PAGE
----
Anti-Conversion Bill:People need not worry: K’taka CM Bommai on anti-conversion Bill, Opposition opposes,

Thomas (Special correspondent) 

Karnataka chief minister, Basavaraj Bommai on Sunday sought to assuage concerns over the bill against religious conversion proposed by his government,saying that the legislation aims to prevent only those cases in which a person is offered something in exchange of converting to another religion

People need not worry about the proposed Anti-Conversion Bill,Chief Minister,Basavaraj Bommai said speaking to media persons In Hubballi on Sunday.

Hinduism,Christianity,Islam and Sikhism are constitutionally recognised religions.There would be no hindrance for worship and religious practices of people belonging to any religion,Bommai assured.

The bill is only to prevent religious conversions by inducements,”he clarified.

The issue of religious conversions is being debated for a long time in the post-independence era. Many states have enacted anti-conversion laws.

Majority of people want similar law to be brought in the state after studying the laws enacted in other states.

In this background the Law department is studying the laws enacted in other states. Then the draft would be placed before the state cabinet.

If the Law department submits the draft then it would come up for discussion in Belagavi session of state legislature,” Bommai said.

Religious conversions is not good for society.The poor and vulnerable sections of the society should not fall for it.Conversions bring problems within the families.So,the bill is being proposed, he said.

The chief minister also gave examples of other states, such as Madhya Pradesh, Uttar Pradesh and Gujarat, where such laws have already been enacted. Each of the three states, like Karnataka, has a BJP government.

Bommai then claimed that the majority of people in Karnataka,too,want such rules to be brought in. “Therefore, in this background, the law department is studying laws from other states.

The draft would then be placed before the state cabinet.If the law department submits the draft, it would be taken up for discussion in the winter session of the legislature,he remarked.

In April this year,Gujarat became the third state after MP and UP to make a law against what it described as ‘forced religious conversions.’ However, in August, the Gujarat high court ordered an interim stay on the Freedom of Religion Act, 2021.

There is no need for people to worry,the Bharatiya Janata Party (BJP) leaders assured,speaking to media a day before the scheduled commencement of the winter session of the Karnataka legislative assembly.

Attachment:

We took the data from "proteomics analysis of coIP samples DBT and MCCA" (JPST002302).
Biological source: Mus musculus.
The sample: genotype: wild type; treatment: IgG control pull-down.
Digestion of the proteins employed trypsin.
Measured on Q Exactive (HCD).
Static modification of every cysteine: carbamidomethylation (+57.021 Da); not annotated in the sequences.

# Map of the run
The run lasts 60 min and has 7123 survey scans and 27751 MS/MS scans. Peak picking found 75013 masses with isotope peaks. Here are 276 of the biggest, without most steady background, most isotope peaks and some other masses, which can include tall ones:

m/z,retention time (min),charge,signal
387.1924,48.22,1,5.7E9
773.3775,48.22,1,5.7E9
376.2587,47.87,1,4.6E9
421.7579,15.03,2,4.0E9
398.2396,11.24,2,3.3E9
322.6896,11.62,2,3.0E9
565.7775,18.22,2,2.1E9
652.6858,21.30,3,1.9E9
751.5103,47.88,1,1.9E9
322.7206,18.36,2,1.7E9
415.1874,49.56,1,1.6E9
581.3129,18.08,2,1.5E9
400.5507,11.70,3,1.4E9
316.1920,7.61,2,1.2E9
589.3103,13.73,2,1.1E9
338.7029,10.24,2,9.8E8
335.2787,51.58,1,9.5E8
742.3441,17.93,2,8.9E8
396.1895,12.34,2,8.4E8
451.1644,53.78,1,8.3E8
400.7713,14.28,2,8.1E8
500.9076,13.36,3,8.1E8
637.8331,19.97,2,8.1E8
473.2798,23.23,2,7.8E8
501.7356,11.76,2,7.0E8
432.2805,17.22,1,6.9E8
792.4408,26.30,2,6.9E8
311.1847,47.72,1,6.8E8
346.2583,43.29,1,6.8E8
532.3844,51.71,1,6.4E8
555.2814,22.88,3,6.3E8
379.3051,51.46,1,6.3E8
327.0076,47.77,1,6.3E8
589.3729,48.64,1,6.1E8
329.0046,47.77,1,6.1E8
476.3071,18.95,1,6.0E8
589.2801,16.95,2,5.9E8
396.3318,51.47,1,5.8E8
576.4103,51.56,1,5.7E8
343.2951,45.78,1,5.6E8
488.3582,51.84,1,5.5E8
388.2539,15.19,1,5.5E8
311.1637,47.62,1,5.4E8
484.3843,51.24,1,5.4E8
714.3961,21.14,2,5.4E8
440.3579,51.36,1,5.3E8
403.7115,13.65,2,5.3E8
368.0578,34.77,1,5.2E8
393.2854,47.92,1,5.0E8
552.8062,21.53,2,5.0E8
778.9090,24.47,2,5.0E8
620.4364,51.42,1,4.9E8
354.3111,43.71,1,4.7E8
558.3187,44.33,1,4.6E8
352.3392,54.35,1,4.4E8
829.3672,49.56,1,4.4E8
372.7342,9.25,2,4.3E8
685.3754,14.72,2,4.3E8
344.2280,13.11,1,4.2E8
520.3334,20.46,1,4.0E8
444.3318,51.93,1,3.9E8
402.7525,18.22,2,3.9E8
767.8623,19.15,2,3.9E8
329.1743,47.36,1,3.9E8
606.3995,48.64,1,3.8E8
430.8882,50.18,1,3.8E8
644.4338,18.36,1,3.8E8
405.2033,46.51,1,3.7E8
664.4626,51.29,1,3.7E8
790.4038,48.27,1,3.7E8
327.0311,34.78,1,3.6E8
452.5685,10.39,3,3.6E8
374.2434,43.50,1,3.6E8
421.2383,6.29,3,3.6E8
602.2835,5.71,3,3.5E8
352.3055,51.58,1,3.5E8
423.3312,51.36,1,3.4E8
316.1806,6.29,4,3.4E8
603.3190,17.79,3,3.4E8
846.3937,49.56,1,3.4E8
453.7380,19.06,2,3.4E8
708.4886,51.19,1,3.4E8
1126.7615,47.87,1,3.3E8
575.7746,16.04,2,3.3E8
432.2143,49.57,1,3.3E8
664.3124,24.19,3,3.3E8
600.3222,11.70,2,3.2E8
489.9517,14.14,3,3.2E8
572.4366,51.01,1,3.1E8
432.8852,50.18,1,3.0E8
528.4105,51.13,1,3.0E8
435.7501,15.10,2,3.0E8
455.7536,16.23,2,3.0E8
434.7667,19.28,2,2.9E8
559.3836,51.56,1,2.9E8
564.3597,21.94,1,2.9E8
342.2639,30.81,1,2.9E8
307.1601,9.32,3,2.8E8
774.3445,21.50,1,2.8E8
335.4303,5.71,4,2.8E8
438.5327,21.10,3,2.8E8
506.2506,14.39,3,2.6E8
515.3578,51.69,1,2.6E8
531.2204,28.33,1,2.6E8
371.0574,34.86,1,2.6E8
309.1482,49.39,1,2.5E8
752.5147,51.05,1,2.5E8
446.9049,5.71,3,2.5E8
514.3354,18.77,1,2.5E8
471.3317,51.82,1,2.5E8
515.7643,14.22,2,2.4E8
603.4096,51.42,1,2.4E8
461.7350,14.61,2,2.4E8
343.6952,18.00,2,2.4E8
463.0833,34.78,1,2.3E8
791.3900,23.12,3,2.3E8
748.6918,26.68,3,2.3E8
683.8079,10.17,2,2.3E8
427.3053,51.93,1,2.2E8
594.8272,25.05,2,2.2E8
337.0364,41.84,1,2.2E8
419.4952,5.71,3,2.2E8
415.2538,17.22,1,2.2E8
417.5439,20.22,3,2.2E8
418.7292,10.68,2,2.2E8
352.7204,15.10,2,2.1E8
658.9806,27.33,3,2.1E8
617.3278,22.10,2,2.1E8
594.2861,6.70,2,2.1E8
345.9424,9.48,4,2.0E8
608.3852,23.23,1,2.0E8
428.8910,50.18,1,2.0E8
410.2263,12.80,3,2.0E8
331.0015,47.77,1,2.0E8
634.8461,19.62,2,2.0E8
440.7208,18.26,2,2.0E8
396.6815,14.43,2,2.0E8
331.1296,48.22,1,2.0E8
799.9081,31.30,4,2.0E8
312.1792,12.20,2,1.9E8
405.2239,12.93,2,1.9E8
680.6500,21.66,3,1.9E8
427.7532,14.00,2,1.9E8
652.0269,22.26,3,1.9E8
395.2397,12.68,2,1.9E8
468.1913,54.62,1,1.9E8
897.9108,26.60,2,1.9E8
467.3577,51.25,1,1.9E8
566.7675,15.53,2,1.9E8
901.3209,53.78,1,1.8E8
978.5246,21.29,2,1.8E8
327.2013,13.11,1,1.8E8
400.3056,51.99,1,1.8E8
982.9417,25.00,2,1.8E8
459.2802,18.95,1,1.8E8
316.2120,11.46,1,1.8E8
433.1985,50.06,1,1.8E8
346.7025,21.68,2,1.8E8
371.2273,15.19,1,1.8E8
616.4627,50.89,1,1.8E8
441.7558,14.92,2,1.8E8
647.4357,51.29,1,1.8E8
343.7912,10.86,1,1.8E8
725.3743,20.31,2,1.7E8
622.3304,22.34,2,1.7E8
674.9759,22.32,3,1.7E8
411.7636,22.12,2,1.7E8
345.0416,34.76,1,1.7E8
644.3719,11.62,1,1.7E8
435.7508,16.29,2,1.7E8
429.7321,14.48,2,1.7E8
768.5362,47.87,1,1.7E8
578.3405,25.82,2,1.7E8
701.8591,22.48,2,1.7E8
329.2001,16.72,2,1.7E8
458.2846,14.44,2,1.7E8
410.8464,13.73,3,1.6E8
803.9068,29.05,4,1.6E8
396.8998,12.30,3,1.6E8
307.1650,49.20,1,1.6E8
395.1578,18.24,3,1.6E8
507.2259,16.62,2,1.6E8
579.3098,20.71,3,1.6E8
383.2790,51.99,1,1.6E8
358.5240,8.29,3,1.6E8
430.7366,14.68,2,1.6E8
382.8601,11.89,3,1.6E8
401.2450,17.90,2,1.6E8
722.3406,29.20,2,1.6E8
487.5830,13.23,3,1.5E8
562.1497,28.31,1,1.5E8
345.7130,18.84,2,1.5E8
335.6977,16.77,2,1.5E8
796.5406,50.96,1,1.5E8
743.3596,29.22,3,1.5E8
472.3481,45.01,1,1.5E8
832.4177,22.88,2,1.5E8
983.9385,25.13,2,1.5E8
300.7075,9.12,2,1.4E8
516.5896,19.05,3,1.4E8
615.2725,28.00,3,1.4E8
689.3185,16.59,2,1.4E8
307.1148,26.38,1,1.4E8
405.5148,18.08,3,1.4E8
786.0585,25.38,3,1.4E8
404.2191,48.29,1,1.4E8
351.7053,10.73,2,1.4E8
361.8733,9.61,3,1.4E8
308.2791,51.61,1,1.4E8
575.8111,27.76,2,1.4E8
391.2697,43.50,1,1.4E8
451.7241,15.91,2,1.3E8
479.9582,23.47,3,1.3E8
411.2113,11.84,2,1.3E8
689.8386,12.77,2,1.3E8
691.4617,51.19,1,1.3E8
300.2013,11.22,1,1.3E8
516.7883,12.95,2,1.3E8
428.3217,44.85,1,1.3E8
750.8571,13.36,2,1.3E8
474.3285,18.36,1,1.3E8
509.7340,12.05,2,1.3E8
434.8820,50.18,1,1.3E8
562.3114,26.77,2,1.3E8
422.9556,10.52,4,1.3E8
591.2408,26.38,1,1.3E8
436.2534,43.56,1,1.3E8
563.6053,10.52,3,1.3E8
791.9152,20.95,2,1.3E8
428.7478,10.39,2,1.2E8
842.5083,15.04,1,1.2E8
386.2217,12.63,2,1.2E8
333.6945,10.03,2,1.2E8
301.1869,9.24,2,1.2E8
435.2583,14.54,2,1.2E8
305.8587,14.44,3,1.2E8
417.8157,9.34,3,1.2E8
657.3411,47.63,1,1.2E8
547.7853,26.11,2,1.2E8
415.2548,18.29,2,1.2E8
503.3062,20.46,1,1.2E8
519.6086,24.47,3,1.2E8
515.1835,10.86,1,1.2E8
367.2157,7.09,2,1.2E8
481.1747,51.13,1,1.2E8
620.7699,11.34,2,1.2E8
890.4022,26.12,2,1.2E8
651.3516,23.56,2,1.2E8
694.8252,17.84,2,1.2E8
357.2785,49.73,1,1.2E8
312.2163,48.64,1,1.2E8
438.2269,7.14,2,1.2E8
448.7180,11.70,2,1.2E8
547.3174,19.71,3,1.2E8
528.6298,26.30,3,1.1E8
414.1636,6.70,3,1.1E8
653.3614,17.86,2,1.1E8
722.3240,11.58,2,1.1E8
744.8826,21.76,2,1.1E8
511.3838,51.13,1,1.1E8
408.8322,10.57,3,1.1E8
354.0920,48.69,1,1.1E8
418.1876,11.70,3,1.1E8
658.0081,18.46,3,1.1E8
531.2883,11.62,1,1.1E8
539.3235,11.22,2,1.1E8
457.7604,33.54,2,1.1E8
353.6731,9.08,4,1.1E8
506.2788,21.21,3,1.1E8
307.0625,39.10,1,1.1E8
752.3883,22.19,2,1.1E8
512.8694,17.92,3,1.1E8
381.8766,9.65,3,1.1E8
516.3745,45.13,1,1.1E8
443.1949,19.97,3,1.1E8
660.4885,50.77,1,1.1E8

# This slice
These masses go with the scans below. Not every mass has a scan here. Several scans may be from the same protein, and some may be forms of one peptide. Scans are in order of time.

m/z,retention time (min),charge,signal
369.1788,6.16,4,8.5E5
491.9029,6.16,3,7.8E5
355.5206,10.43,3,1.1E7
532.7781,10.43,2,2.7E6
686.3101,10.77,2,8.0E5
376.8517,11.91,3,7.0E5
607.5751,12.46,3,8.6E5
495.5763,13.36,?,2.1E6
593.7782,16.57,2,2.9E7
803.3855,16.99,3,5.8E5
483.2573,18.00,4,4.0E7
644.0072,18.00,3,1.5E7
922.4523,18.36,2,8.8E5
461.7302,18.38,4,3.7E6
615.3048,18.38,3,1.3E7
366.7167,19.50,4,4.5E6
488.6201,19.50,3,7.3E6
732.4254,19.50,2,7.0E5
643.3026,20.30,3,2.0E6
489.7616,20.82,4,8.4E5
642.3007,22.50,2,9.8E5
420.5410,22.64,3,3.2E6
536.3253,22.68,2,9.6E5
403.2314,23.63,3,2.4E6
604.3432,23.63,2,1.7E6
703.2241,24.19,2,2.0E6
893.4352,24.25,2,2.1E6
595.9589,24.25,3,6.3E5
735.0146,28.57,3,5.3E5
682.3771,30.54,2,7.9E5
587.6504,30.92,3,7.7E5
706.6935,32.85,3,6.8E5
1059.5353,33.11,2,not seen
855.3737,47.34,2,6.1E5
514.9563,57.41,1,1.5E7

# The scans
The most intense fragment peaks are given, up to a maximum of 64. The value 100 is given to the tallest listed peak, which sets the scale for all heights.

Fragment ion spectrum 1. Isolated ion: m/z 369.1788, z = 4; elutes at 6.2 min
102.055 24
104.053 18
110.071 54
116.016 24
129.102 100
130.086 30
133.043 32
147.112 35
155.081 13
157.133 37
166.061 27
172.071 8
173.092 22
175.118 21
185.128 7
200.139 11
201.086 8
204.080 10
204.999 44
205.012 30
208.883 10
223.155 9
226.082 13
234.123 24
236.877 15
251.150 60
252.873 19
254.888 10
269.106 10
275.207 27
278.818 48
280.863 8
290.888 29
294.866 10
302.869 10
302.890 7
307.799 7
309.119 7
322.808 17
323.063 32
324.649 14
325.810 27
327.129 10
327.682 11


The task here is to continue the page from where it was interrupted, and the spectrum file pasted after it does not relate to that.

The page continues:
Karnataka Panchayat Raj and Rural Development Minister, K S Eshwarappa had recently said that the government was planning to introduce the anti-conversion Bill in a bid “to preserve and protect” Indian culture.

In whatever form the Government introduces the Bill, we will oppose it,Karnataka Pradesh Congress Committee president D K Shivakumar said.

He added,The government is attempting to undermine the contributions of the Christian community in education and other fields by proposing this (anti-conversion) law.This is being done by the party with an eye on the 2023 Assembly polls.

Shivakumar further explained that the anti-conversion Bill would come in the way of attracting investment and development of the state.

Opposing the Karnataka government’s announcement of the formulation of the anti-conversion bill, the Archbishop of Bengaluru Reverend Peter Machado wrote to Karnataka Chief Minister Basavaraj Bommai expressing his strong reservation against the proposed legislation on Friday.

In the letter, the Archbishop expressed that the anti-conversion bill is discriminatory and arbitrary, and opined that the law will empower the fringe elements in the state to create lawlessness and harm the state’s peace and unity.

Writing on the behalf of the entire Christian community in Karnataka,he stated that there is no need to create a new law,when sufficient laws and court directives are in place to monitor any aberration of the existing law.

Apart from this, the Archbishop also spoke against the government’s decision on conducting a survey of both official and non-official Christian Missionaries functioning in the State.

He opposed the decision and said that there is no need to conduct a survey when the government already has the data collected during the census.

The Archbishop termed the decision taken by the Backward Classes and Minorities Welfare Department of the Karnataka government as a futile exercise and further questioned ‘why


only Christian missionaries were being targeted specifically in the census” Calling the decision discriminatory, he said that such actions will affect the social harmony of the state.